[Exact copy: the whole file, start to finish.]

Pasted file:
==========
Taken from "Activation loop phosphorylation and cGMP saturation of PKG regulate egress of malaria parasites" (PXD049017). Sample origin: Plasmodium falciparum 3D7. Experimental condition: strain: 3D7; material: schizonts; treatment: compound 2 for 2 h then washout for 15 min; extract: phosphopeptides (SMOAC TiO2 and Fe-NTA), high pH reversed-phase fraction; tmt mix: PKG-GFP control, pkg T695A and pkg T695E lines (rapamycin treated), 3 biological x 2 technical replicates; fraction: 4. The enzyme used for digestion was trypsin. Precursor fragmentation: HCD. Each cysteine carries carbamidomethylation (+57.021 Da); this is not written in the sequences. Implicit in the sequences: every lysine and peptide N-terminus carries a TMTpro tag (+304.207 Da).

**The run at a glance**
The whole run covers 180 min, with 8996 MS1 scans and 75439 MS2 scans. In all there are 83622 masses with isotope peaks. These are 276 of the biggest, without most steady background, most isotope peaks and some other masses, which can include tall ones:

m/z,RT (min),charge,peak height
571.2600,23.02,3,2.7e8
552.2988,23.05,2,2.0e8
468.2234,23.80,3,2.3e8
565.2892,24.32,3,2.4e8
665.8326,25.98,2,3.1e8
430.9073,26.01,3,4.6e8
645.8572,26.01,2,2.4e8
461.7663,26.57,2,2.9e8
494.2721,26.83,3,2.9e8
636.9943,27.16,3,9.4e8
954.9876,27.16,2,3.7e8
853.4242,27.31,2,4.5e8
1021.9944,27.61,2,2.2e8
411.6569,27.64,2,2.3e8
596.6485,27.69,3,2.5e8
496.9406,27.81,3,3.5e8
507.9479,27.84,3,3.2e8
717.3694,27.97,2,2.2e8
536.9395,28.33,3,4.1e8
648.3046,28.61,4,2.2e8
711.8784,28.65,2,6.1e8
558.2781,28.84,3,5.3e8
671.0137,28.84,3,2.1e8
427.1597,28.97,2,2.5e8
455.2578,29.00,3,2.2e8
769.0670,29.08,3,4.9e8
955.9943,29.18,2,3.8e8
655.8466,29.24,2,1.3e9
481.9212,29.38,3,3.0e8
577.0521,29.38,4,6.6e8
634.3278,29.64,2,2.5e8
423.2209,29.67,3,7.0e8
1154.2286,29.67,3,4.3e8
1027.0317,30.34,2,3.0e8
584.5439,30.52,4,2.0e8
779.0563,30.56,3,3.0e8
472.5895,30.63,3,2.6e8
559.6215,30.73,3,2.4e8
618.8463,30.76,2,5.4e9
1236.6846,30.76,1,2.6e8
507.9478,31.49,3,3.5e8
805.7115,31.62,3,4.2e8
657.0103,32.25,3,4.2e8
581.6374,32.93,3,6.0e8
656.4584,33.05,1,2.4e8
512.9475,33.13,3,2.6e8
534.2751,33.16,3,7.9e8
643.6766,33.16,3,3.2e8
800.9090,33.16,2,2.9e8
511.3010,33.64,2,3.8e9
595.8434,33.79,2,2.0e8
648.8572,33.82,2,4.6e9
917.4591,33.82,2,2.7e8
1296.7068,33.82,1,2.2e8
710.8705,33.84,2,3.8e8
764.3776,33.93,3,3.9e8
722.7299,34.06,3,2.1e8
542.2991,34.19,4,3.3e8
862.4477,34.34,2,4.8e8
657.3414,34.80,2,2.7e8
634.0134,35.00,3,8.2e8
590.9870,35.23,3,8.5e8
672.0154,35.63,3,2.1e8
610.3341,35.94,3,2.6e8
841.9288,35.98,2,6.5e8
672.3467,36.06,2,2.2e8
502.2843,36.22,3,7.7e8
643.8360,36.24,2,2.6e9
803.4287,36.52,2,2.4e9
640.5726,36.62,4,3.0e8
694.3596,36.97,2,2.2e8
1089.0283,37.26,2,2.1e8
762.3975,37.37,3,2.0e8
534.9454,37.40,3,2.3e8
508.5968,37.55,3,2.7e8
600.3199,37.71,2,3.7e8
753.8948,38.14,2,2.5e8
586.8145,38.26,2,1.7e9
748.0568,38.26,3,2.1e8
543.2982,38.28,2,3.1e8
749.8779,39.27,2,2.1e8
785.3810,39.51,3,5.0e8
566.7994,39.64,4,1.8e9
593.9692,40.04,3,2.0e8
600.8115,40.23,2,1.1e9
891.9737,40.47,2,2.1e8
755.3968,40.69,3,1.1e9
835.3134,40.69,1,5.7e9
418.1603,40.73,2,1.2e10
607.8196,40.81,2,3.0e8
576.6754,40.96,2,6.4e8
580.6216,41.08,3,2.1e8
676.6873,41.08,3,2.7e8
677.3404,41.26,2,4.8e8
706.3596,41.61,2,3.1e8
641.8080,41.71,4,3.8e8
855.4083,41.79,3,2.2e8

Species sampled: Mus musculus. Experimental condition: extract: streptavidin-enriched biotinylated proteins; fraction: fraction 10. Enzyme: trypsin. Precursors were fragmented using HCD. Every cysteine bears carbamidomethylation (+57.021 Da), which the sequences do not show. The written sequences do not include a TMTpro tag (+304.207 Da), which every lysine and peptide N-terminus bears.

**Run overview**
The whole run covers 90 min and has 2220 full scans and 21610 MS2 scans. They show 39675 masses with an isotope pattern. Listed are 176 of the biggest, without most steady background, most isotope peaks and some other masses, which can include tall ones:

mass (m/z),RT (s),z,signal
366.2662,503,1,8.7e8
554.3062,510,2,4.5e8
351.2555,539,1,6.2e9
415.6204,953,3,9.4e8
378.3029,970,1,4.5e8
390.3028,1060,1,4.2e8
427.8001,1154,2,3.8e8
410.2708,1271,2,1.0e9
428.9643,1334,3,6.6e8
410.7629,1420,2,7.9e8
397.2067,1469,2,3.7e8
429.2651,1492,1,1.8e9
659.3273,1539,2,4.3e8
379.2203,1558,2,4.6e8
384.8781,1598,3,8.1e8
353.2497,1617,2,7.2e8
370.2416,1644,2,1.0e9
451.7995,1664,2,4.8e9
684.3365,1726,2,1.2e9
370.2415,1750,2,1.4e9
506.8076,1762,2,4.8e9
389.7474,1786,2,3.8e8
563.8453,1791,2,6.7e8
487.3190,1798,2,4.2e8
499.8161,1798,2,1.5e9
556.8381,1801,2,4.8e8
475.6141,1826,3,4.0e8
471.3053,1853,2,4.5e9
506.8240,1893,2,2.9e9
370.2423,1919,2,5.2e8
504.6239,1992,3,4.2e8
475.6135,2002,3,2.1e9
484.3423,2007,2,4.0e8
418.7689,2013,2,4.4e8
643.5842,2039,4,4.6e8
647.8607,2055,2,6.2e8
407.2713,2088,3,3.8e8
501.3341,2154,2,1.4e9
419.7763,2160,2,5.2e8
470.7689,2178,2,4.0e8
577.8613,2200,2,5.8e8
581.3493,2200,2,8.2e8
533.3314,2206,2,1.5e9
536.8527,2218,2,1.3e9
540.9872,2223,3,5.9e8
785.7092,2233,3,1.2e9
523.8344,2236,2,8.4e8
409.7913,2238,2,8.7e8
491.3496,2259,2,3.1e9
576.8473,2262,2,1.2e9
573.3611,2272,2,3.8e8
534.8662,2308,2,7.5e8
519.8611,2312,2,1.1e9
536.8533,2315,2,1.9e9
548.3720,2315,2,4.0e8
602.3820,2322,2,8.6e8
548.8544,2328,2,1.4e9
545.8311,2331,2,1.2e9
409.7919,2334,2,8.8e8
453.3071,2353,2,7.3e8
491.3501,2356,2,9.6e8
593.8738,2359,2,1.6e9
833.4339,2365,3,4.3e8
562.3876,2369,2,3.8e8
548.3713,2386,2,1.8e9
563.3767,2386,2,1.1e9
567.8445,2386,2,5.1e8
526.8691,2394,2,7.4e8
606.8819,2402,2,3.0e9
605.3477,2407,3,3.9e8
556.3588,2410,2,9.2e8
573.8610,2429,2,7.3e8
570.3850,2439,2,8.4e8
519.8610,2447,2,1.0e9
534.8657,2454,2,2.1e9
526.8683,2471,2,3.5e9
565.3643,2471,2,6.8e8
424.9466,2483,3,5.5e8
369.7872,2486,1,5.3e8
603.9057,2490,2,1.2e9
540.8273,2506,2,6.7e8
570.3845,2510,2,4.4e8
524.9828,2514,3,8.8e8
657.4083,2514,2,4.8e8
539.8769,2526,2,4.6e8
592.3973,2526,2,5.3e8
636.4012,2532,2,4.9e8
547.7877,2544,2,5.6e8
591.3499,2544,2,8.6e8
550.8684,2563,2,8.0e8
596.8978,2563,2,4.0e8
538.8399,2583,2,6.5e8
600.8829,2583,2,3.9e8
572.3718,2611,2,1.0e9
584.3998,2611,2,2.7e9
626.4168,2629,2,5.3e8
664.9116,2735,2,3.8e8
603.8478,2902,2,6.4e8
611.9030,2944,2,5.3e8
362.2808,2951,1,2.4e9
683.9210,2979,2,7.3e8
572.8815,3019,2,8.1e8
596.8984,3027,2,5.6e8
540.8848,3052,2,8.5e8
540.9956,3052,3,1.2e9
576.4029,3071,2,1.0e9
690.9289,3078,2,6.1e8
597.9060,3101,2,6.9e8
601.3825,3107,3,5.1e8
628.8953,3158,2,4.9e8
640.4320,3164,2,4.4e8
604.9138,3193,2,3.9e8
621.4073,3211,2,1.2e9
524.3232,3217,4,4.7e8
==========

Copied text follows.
Taken from "Activation loop phosphorylation and cGMP saturation of PKG regulate egress of malaria parasites" (PXD049017). Sample origin: Plasmodium falciparum 3D7. Experimental condition: strain: 3D7; material: schizonts; treatment: compound 2 for 2 h then washout for 15 min; extract: phosphopeptides (SMOAC TiO2 and Fe-NTA), high pH reversed-phase fraction; tmt mix: PKG-GFP control, pkg T695A and pkg T695E lines (rapamycin treated), 3 biological x 2 technical replicates; fraction: 4. The enzyme used for digestion was trypsin. Precursor fragmentation: HCD. Each cysteine carries carbamidomethylation (+57.021 Da); this is not written in the sequences. Implicit in the sequences: every lysine and peptide N-terminus carries a TMTpro tag (+304.207 Da).

**The run at a glance**
The whole run covers 180 min, with 8996 MS1 scans and 75439 MS2 scans. In all there are 83622 masses with isotope peaks. These are 276 of the biggest, without most steady background, most isotope peaks and some other masses, which can include tall ones:

m/z,RT (min),charge,peak height
571.2600,23.02,3,2.7e8
552.2988,23.05,2,2.0e8
468.2234,23.80,3,2.3e8
565.2892,24.32,3,2.4e8
665.8326,25.98,2,3.1e8
430.9073,26.01,3,4.6e8
645.8572,26.01,2,2.4e8
461.7663,26.57,2,2.9e8
494.2721,26.83,3,2.9e8
636.9943,27.16,3,9.4e8
954.9876,27.16,2,3.7e8
853.4242,27.31,2,4.5e8
1021.9944,27.61,2,2.2e8
411.6569,27.64,2,2.3e8
596.6485,27.69,3,2.5e8
496.9406,27.81,3,3.5e8
507.9479,27.84,3,3.2e8
717.3694,27.97,2,2.2e8
536.9395,28.33,3,4.1e8
648.3046,28.61,4,2.2e8
711.8784,28.65,2,6.1e8
558.2781,28.84,3,5.3e8
671.0137,28.84,3,2.1e8
427.1597,28.97,2,2.5e8
455.2578,29.00,3,2.2e8
769.0670,29.08,3,4.9e8
955.9943,29.18,2,3.8e8
655.8466,29.24,2,1.3e9
481.9212,29.38,3,3.0e8
577.0521,29.38,4,6.6e8
634.3278,29.64,2,2.5e8
423.2209,29.67,3,7.0e8
1154.2286,29.67,3,4.3e8
1027.0317,30.34,2,3.0e8
584.5439,30.52,4,2.0e8
779.0563,30.56,3,3.0e8
472.5895,30.63,3,2.6e8
559.6215,30.73,3,2.4e8
618.8463,30.76,2,5.4e9
1236.6846,30.76,1,2.6e8
507.9478,31.49,3,3.5e8
805.7115,31.62,3,4.2e8
657.0103,32.25,3,4.2e8
581.6374,32.93,3,6.0e8
656.4584,33.05,1,2.4e8
512.9475,33.13,3,2.6e8
534.2751,33.16,3,7.9e8
643.6766,33.16,3,3.2e8
800.9090,33.16,2,2.9e8
511.3010,33.64,2,3.8e9
595.8434,33.79,2,2.0e8
648.8572,33.82,2,4.6e9
917.4591,33.82,2,2.7e8
1296.7068,33.82,1,2.2e8
710.8705,33.84,2,3.8e8
764.3776,33.93,3,3.9e8
722.7299,34.06,3,2.1e8
542.2991,34.19,4,3.3e8
862.4477,34.34,2,4.8e8
657.3414,34.80,2,2.7e8
634.0134,35.00,3,8.2e8
590.9870,35.23,3,8.5e8
672.0154,35.63,3,2.1e8
610.3341,35.94,3,2.6e8
841.9288,35.98,2,6.5e8
672.3467,36.06,2,2.2e8
502.2843,36.22,3,7.7e8
643.8360,36.24,2,2.6e9
803.4287,36.52,2,2.4e9
640.5726,36.62,4,3.0e8
694.3596,36.97,2,2.2e8
1089.0283,37.26,2,2.1e8
762.3975,37.37,3,2.0e8
534.9454,37.40,3,2.3e8
508.5968,37.55,3,2.7e8
600.3199,37.71,2,3.7e8
753.8948,38.14,2,2.5e8
586.8145,38.26,2,1.7e9
748.0568,38.26,3,2.1e8
543.2982,38.28,2,3.1e8
749.8779,39.27,2,2.1e8
785.3810,39.51,3,5.0e8
566.7994,39.64,4,1.8e9
593.9692,40.04,3,2.0e8
600.8115,40.23,2,1.1e9
891.9737,40.47,2,2.1e8
755.3968,40.69,3,1.1e9
835.3134,40.69,1,5.7e9
418.1603,40.73,2,1.2e10
607.8196,40.81,2,3.0e8
576.6754,40.96,2,6.4e8
580.6216,41.08,3,2.1e8
676.6873,41.08,3,2.7e8
677.3404,41.26,2,4.8e8
706.3596,41.61,2,3.1e8
641.8080,41.71,4,3.8e8
855.4083,41.79,3,2.2e8

Species sampled: Mus musculus. Experimental condition: extract: streptavidin-enriched biotinylated proteins; fraction: fraction 10. Enzyme: trypsin. Precursors were fragmented using HCD. Every cysteine bears carbamidomethylation (+57.021 Da), which the sequences do not show. The written sequences do not include a TMTpro tag (+304.207 Da), which every lysine and peptide N-terminus bears.

**Run overview**
The whole run covers 90 min and has 2220 full scans and 21610 MS2 scans. They show 39675 masses with an isotope pattern. Listed are 176 of the biggest, without most steady background, most isotope peaks and some other masses, which can include tall ones:

mass (m/z),RT (s),z,signal
366.2662,503,1,8.7e8
554.3062,510,2,4.5e8
351.2555,539,1,6.2e9
415.6204,953,3,9.4e8
378.3029,970,1,4.5e8
390.3028,1060,1,4.2e8
427.8001,1154,2,3.8e8
410.2708,1271,2,1.0e9
428.9643,1334,3,6.6e8
410.7629,1420,2,7.9e8
397.2067,1469,2,3.7e8
429.2651,1492,1,1.8e9
659.3273,1539,2,4.3e8
379.2203,1558,2,4.6e8
384.8781,1598,3,8.1e8
353.2497,1617,2,7.2e8
370.2416,1644,2,1.0e9
451.7995,1664,2,4.8e9
684.3365,1726,2,1.2e9
370.2415,1750,2,1.4e9
506.8076,1762,2,4.8e9
389.7474,1786,2,3.8e8
563.8453,1791,2,6.7e8
487.3190,1798,2,4.2e8
499.8161,1798,2,1.5e9
556.8381,1801,2,4.8e8
475.6141,1826,3,4.0e8
471.3053,1853,2,4.5e9
506.8240,1893,2,2.9e9
370.2423,1919,2,5.2e8
504.6239,1992,3,4.2e8
475.6135,2002,3,2.1e9
484.3423,2007,2,4.0e8
418.7689,2013,2,4.4e8
643.5842,2039,4,4.6e8
647.8607,2055,2,6.2e8
407.2713,2088,3,3.8e8
501.3341,2154,2,1.4e9
419.7763,2160,2,5.2e8
470.7689,2178,2,4.0e8
577.8613,2200,2,5.8e8
581.3493,2200,2,8.2e8
533.3314,2206,2,1.5e9
536.8527,2218,2,1.3e9
540.9872,2223,3,5.9e8
785.7092,2233,3,1.2e9
523.8344,2236,2,8.4e8
409.7913,2238,2,8.7e8
491.3496,2259,2,3.1e9
576.8473,2262,2,1.2e9
573.3611,2272,2,3.8e8
534.8662,2308,2,7.5e8
519.8611,2312,2,1.1e9
536.8533,2315,2,1.9e9
548.3720,2315,2,4.0e8
602.3820,2322,2,8.6e8
548.8544,2328,2,1.4e9
545.8311,2331,2,1.2e9
409.7919,2334,2,8.8e8
453.3071,2353,2,7.3e8
491.3501,2356,2,9.6e8
593.8738,2359,2,1.6e9
833.4339,2365,3,4.3e8
562.3876,2369,2,3.8e8
548.3713,2386,2,1.8e9
563.3767,2386,2,1.1e9
567.8445,2386,2,5.1e8
526.8691,2394,2,7.4e8
606.8819,2402,2,3.0e9
605.3477,2407,3,3.9e8
556.3588,2410,2,9.2e8
573.8610,2429,2,7.3e8
570.3850,2439,2,8.4e8
519.8610,2447,2,1.0e9
534.8657,2454,2,2.1e9
526.8683,2471,2,3.5e9
565.3643,2471,2,6.8e8
424.9466,2483,3,5.5e8
369.7872,2486,1,5.3e8
603.9057,2490,2,1.2e9
540.8273,2506,2,6.7e8
570.3845,2510,2,4.4e8
524.9828,2514,3,8.8e8
657.4083,2514,2,4.8e8
539.8769,2526,2,4.6e8
592.3973,2526,2,5.3e8
636.4012,2532,2,4.9e8
547.7877,2544,2,5.6e8
591.3499,2544,2,8.6e8
550.8684,2563,2,8.0e8
596.8978,2563,2,4.0e8
538.8399,2583,2,6.5e8
600.8829,2583,2,3.9e8
572.3718,2611,2,1.0e9
584.3998,2611,2,2.7e9
626.4168,2629,2,5.3e8
664.9116,2735,2,3.8e8
603.8478,2902,2,6.4e8
611.9030,2944,2,5.3e8
362.2808,2951,1,2.4e9
683.9210,2979,2,7.3e8
572.8815,3019,2,8.1e8
596.8984,3027,2,5.6e8
540.8848,3052,2,8.5e8
540.9956,3052,3,1.2e9
576.4029,3071,2,1.0e9
690.9289,3078,2,6.1e8
597.9060,3101,2,6.9e8
601.3825,3107,3,5.1e8
628.8953,3158,2,4.9e8
640.4320,3164,2,4.4e8
604.9138,3193,2,3.9e8
621.4073,3211,2,1.2e9
524.3232,3217,4,4.7e8